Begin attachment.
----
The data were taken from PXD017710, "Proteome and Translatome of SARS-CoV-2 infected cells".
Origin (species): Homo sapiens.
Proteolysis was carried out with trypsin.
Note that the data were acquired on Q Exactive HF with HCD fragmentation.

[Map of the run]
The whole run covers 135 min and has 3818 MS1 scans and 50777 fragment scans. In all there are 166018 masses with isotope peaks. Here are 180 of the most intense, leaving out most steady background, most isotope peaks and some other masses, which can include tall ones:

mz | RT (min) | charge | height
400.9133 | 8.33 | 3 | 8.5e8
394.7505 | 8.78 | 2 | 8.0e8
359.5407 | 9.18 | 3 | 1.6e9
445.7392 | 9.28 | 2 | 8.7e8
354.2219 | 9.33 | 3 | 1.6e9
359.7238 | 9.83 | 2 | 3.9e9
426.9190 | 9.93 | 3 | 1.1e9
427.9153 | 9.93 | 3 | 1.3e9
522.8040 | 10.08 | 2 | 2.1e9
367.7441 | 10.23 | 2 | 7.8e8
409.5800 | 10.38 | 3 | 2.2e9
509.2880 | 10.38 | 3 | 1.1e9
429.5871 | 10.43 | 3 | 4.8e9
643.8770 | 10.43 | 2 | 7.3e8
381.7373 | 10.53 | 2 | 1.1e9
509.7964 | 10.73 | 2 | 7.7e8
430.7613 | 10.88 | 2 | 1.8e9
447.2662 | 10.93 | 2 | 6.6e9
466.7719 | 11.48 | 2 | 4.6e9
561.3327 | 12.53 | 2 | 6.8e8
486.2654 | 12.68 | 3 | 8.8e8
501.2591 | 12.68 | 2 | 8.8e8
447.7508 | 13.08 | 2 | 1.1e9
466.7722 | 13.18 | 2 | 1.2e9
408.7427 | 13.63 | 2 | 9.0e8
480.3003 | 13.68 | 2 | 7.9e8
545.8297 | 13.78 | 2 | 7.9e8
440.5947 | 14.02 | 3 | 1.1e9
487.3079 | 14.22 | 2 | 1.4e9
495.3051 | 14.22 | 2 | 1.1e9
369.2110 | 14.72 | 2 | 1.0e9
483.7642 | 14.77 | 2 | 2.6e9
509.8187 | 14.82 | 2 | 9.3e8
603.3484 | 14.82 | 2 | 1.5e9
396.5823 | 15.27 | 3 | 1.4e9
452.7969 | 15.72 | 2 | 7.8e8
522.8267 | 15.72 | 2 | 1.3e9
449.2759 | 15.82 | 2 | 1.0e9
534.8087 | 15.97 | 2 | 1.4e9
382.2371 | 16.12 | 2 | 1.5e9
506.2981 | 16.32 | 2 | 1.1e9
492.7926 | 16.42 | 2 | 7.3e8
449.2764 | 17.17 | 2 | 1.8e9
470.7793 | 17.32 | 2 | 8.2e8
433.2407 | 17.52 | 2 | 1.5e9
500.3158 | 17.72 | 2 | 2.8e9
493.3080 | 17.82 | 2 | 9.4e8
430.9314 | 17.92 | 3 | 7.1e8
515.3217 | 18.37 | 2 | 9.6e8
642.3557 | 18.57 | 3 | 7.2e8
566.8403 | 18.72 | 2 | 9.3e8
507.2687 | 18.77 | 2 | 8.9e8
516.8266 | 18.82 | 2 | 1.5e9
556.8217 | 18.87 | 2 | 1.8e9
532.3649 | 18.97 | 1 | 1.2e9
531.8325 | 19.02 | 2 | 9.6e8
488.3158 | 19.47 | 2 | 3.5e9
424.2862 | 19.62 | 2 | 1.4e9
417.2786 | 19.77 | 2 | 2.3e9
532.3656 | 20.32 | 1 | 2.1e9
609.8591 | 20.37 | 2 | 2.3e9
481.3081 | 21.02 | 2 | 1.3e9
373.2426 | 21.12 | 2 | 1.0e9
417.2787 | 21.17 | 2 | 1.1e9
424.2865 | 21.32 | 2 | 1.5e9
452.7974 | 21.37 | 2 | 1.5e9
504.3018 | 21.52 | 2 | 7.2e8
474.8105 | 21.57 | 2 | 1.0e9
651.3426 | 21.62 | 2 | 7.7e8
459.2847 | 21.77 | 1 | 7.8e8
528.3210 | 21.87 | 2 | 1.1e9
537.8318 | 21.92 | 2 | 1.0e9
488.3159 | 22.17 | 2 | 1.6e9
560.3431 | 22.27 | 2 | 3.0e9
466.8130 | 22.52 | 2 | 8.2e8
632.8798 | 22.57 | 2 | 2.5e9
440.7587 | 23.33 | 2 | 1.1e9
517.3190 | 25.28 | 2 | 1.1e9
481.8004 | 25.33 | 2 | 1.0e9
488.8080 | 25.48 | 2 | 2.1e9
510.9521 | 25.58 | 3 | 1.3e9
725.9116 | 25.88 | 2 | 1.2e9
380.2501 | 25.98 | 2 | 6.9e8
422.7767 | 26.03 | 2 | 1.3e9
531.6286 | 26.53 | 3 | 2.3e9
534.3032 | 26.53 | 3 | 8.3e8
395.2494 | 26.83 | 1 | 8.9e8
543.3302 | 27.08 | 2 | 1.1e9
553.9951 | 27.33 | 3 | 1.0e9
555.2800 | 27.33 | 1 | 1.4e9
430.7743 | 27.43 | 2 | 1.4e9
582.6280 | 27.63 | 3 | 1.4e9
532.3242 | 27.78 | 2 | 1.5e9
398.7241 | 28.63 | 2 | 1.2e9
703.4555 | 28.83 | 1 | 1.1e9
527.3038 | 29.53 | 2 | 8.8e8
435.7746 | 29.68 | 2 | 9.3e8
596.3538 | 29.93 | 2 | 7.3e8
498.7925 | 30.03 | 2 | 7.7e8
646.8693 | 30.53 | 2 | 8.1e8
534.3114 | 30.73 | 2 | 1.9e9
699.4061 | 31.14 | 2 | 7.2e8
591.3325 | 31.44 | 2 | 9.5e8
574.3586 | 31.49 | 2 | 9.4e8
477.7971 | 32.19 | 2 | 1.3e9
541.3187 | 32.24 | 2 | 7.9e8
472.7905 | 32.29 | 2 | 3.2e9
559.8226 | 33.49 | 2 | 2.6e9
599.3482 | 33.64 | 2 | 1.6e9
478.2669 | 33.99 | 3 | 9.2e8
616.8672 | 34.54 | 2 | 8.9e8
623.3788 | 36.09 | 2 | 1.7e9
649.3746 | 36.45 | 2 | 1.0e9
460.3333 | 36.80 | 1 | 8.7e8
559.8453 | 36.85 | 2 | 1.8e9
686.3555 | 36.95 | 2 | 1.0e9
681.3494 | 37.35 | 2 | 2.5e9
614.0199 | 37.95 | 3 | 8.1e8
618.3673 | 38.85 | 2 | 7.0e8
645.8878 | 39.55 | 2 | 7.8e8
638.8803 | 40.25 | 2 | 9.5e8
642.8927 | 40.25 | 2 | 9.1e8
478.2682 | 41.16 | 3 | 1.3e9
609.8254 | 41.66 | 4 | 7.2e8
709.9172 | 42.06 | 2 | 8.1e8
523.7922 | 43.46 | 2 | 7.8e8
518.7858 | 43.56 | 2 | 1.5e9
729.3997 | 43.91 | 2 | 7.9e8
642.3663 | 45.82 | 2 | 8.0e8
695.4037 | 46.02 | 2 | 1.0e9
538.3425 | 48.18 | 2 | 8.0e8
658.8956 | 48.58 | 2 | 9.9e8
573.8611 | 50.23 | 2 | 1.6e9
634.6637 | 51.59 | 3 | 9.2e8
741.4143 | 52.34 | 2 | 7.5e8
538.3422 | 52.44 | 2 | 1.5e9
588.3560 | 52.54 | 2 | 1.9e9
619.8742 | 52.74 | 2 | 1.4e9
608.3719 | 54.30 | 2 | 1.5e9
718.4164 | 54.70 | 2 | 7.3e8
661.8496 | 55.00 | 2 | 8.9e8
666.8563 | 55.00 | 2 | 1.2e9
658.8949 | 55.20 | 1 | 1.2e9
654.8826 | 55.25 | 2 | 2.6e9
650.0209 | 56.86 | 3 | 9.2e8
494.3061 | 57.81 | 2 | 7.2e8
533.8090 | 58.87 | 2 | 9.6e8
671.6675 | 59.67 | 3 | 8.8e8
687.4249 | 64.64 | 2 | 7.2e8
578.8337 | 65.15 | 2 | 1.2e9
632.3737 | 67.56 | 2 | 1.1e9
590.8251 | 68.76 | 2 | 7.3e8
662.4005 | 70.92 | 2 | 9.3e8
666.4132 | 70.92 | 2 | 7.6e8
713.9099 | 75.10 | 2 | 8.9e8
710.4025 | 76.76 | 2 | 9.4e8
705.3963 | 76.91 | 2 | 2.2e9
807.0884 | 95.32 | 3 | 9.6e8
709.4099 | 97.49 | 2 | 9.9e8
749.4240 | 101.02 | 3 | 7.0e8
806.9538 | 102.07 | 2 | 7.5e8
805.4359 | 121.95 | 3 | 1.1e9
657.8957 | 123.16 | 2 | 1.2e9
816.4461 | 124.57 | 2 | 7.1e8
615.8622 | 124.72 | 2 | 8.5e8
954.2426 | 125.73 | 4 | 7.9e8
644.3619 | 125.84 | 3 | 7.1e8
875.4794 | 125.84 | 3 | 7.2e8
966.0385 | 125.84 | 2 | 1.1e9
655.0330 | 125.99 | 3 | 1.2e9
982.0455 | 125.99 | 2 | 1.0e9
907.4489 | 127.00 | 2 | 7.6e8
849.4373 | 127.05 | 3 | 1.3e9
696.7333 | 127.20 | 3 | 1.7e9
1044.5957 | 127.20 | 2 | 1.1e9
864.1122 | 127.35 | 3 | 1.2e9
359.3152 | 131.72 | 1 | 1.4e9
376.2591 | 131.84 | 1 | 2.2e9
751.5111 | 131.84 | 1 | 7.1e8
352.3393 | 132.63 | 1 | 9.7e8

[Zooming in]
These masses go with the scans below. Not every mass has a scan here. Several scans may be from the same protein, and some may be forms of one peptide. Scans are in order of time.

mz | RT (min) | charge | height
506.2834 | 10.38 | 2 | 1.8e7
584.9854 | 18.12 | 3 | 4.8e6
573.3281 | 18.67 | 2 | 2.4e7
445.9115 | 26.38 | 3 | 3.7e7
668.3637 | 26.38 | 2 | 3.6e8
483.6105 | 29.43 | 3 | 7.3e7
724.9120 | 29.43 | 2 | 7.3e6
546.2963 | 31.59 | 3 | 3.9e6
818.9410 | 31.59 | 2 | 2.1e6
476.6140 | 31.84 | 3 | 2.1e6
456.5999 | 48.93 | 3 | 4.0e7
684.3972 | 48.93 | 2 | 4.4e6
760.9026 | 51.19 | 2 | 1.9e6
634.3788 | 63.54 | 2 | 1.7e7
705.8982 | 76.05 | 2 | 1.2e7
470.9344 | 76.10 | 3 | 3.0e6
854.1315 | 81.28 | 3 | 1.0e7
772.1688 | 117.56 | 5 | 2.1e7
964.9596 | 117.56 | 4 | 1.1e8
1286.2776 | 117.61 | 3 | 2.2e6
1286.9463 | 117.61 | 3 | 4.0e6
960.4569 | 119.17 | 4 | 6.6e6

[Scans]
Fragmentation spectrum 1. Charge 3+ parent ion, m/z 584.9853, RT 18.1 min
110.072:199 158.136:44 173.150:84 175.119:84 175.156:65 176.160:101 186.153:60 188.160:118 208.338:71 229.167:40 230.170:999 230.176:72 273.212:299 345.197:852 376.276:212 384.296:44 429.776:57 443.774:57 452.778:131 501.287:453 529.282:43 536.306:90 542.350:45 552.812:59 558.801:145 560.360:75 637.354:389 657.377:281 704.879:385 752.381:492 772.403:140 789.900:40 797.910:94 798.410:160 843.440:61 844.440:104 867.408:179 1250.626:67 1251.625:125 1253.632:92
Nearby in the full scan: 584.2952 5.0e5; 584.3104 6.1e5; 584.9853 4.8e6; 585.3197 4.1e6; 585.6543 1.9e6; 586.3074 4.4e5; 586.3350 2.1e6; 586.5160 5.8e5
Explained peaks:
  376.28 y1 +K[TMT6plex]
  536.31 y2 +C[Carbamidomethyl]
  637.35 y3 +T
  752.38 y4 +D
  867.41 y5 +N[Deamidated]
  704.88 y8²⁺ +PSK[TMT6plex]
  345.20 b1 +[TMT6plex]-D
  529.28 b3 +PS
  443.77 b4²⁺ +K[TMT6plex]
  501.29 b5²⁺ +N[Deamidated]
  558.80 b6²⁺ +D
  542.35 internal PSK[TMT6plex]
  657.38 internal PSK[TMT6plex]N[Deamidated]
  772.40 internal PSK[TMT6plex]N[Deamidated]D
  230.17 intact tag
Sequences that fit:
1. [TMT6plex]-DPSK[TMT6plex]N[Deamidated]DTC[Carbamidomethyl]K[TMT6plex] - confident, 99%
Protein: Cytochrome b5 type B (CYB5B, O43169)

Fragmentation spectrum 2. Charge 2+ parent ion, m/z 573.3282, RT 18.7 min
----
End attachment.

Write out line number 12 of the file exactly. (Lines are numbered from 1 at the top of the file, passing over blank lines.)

354.2219 | 9.33 | 3 | 1.6e9